Magee set straight on Rambus ruling
Where's your editor - on vacation?
For the faint of heart who might not wish to be exposed to the unadulterated filth of this week's RamboFlame, we are printing a couple of the more reasonable missives received on this subject. Fathi Ali come on down:
I have read your article twice but I still don't see how the heck could this ruling dent Intel strategy! First, this ruling is a pre trial one regarding some basic definitions and hence the outcome of the trial is still not easily predictable. Second, the outcome of these law suits will determine if memory manufacturers will pay royalties on DDR and SDRAM to Rambus or not. How does that effect Intel in any way? You write over 10 paragraphs and never bother to explain how you come up with such catchy title.
Every benchmark I have seen clearly demonstrates that the P4 benefits greatly from the great bandwidth RDRAM offers and if it was not for RDRAM, the P4 would be no match for the Athlon and hence it is obvious that coupling the P4 with SDRAM (or even DDR for that mater) might prove successful only to those people who don't care about performance.
I know you might turn around and say if MM don't have to pay royalties on DDR, it will be cheaper than RDRAM and puts Intel at a disadvantage. Gee, you people are so bad in math! the royalties are in the ~2% range. So on a 128 MB stick, it will cost OEMs about a dollar more if Rambus collects royalties on DDR. Oh I see it, whether a PC costs $1299 or $1298 will make a dent in Intel strategy!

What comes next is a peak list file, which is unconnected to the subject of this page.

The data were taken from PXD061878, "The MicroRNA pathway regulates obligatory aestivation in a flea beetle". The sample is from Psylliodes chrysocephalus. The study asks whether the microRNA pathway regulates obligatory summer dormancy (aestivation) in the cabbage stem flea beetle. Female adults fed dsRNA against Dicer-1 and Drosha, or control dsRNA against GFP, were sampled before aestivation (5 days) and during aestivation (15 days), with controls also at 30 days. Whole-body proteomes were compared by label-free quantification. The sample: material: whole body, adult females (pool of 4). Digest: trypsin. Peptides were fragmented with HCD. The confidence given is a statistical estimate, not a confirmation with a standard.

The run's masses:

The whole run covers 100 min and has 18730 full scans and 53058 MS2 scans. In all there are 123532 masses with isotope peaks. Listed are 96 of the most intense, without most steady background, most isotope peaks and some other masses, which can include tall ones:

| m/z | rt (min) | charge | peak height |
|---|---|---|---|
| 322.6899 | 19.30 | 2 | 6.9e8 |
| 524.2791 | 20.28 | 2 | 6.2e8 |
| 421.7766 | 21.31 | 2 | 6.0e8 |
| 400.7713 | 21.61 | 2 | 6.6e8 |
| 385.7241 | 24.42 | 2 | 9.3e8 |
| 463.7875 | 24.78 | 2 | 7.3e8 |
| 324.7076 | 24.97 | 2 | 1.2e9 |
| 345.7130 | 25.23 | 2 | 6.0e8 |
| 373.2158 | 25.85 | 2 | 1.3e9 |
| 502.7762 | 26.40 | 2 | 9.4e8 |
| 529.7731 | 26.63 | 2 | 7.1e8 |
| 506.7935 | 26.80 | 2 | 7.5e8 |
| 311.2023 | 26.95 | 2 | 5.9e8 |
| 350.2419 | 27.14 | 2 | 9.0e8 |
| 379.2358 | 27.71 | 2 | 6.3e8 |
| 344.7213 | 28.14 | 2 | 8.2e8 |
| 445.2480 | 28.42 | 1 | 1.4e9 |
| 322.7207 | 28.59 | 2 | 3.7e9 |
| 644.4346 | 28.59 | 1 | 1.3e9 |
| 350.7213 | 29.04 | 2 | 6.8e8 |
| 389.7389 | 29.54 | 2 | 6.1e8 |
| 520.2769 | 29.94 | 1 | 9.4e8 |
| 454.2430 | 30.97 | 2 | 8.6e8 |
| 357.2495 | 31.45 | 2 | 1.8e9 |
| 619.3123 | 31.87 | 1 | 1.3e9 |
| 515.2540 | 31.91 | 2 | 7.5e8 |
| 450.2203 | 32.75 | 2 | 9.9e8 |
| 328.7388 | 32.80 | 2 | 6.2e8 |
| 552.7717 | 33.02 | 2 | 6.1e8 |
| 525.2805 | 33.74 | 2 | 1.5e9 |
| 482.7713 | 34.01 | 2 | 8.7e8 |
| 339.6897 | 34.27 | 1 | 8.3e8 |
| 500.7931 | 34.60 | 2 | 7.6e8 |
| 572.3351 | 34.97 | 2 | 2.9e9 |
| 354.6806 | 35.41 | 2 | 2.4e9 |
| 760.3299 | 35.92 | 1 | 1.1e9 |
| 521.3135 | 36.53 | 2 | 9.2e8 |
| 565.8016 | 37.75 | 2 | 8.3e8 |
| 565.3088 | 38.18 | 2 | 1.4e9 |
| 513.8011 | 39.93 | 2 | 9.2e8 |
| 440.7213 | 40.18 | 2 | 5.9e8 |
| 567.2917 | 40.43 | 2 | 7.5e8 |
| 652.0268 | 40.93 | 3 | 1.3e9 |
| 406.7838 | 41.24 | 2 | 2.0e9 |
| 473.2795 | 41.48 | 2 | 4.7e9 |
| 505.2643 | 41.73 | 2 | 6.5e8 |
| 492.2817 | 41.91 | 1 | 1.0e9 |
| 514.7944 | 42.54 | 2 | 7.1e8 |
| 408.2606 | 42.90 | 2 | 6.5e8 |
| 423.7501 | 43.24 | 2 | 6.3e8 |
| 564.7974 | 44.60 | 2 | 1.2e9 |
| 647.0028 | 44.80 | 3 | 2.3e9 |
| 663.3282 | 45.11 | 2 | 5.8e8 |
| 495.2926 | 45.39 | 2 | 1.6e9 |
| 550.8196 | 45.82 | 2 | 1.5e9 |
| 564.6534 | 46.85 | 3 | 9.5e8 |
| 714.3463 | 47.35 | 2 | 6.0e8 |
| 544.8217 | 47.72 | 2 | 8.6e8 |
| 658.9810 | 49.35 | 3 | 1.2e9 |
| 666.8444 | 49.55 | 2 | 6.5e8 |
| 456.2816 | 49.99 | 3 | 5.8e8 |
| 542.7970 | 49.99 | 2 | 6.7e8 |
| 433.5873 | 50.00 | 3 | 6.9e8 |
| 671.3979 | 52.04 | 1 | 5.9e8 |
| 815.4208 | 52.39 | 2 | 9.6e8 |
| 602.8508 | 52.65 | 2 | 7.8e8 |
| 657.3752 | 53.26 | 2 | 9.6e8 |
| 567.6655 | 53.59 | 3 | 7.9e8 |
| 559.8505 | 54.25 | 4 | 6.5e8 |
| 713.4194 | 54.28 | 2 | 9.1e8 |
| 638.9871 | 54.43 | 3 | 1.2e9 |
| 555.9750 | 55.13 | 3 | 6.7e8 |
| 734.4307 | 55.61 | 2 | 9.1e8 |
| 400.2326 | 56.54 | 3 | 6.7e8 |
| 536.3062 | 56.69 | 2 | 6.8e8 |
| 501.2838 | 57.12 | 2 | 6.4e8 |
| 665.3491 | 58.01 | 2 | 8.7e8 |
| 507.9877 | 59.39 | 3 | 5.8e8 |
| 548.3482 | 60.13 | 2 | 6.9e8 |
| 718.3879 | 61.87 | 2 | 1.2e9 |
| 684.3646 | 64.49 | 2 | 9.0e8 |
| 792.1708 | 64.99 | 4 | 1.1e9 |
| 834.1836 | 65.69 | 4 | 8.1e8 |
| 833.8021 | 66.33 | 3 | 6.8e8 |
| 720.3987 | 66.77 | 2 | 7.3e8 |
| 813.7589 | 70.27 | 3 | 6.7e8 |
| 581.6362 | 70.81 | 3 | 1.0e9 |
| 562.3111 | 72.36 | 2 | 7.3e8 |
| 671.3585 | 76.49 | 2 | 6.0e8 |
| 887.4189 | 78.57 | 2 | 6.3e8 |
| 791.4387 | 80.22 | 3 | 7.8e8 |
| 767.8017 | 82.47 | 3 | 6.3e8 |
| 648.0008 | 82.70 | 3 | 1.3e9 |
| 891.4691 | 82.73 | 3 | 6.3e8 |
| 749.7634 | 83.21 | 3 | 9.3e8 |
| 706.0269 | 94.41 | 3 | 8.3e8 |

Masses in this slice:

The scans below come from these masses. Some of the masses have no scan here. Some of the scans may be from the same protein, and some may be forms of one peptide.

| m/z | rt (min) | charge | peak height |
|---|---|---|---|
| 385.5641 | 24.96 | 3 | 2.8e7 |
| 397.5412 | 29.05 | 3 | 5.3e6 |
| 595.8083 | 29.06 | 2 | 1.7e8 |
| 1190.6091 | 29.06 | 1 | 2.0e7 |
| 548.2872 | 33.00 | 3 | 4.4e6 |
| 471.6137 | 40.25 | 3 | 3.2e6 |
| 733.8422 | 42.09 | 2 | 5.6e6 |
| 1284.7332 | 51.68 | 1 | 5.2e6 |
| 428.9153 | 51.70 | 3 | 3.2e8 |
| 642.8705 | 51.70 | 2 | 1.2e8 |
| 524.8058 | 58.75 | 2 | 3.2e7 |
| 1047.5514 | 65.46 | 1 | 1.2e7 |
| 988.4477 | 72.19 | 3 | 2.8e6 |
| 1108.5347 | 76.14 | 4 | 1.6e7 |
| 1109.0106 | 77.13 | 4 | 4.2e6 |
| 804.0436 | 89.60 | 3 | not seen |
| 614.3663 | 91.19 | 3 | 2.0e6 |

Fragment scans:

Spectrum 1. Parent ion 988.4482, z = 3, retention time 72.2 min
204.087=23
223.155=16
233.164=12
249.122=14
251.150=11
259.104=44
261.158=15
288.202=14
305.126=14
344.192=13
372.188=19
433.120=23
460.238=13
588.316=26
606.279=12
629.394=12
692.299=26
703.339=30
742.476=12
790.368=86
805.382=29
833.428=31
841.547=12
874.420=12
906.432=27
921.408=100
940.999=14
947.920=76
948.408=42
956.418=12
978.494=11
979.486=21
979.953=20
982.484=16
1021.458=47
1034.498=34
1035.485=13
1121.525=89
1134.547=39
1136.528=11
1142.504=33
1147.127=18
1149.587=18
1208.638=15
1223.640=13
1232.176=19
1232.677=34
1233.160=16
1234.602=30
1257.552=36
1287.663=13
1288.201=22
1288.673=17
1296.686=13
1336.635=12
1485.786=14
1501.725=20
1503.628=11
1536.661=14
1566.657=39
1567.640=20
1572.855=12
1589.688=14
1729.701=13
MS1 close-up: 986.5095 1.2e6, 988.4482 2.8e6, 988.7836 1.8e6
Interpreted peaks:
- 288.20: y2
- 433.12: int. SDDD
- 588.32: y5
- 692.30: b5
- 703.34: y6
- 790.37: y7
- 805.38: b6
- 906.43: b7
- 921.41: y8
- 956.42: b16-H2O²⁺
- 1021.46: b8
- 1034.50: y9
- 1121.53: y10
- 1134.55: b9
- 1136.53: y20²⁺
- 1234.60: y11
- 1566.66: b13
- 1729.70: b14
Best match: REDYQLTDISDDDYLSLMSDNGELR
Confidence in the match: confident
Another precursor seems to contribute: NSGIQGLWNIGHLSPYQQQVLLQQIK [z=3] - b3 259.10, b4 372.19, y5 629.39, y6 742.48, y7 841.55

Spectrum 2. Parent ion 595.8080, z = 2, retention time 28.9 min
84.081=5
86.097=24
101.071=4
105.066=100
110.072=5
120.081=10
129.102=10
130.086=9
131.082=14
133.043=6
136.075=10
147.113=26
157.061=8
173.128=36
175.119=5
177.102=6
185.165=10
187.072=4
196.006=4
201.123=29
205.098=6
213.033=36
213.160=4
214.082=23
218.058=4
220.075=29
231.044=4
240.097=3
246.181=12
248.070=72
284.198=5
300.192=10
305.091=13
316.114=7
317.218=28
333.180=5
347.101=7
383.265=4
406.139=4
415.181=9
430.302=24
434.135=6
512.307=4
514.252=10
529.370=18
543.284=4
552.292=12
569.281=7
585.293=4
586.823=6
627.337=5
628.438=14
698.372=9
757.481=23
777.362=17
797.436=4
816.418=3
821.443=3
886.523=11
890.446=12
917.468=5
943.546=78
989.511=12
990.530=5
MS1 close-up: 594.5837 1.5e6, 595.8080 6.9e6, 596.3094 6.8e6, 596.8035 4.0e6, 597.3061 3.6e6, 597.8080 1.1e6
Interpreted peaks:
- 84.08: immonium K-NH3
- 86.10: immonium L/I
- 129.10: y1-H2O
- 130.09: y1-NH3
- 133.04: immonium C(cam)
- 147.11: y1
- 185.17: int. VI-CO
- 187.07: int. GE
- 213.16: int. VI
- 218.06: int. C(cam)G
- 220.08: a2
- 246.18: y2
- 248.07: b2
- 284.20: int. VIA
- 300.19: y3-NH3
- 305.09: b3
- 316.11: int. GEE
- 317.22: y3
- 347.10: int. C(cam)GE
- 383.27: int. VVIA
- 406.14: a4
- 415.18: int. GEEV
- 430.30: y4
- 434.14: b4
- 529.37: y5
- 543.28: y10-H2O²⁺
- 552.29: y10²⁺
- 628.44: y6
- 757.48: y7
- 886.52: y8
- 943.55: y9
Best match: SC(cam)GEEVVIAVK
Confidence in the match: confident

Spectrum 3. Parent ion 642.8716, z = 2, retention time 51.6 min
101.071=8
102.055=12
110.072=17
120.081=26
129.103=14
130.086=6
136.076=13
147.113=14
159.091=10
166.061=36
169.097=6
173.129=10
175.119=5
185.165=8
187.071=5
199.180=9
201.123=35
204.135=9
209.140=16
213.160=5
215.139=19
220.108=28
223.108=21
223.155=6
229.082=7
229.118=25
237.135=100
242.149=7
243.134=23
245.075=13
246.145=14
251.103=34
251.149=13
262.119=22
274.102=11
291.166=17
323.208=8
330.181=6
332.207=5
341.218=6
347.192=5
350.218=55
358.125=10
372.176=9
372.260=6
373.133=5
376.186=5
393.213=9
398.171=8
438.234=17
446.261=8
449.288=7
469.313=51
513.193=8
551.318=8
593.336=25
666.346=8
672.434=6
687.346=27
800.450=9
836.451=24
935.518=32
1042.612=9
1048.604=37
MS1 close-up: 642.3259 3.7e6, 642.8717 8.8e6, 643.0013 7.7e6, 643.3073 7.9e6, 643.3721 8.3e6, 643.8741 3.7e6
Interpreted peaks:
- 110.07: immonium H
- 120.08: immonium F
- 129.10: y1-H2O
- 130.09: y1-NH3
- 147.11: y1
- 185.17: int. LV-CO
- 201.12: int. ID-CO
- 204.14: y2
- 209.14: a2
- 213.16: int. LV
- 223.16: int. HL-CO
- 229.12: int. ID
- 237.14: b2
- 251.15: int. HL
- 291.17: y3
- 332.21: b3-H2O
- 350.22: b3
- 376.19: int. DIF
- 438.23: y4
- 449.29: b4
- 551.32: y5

Keep spinning. Catchy titles may attract first-time readers but eventually they get tired of it.
To which Mike replied:
You say you don't get the point but it's obvious that in some ways you do. Did you check the background of the case, viz-a-viz Intel?
And did you see that Dataquest agrees the entire PC industry is being affected by this unseemly legal squabbling?
Oh yes. Then there was Doug Shekoyan:
You know, I just wrote you a letter telling you that you wrote a great piece on AMD's memory predicament, and now I have to eat my words because you go and write what is arguably your lamest article yet. This one on Rambus' legal problems affecting Intel was just lame. There's nothing there. Your article is a joke.
Where's your editor, on vacation? Re-read your own article. You don't say anything of substance. You painfully explain the current dynamics of the memory/cpu industry, but you NEVER explain how this preliminary ruling affects Intel's competitive position in the marketplace. Will it slow adoption? Who knows, you don't address anything that's meaningful. You're not even on the right page.
I don't mind reading something negative on Intel, but your article isn't even controversial. It doesn't say anything. How can you debate a person who doesn't state anything of substance? Pretty lame, even by your standards, Mr. Magee. Of course you won't write back to explain yourself, so don't bother with one of those "boilerplate: 'Just got back from vacation'" bullshit messages you send out.
Blimey! Well, that's what happens if you prod the Rambus hornet's nest with a stick. Reckon there'll be more of the same next week.
Sponsored: Today’s most dangerous security threats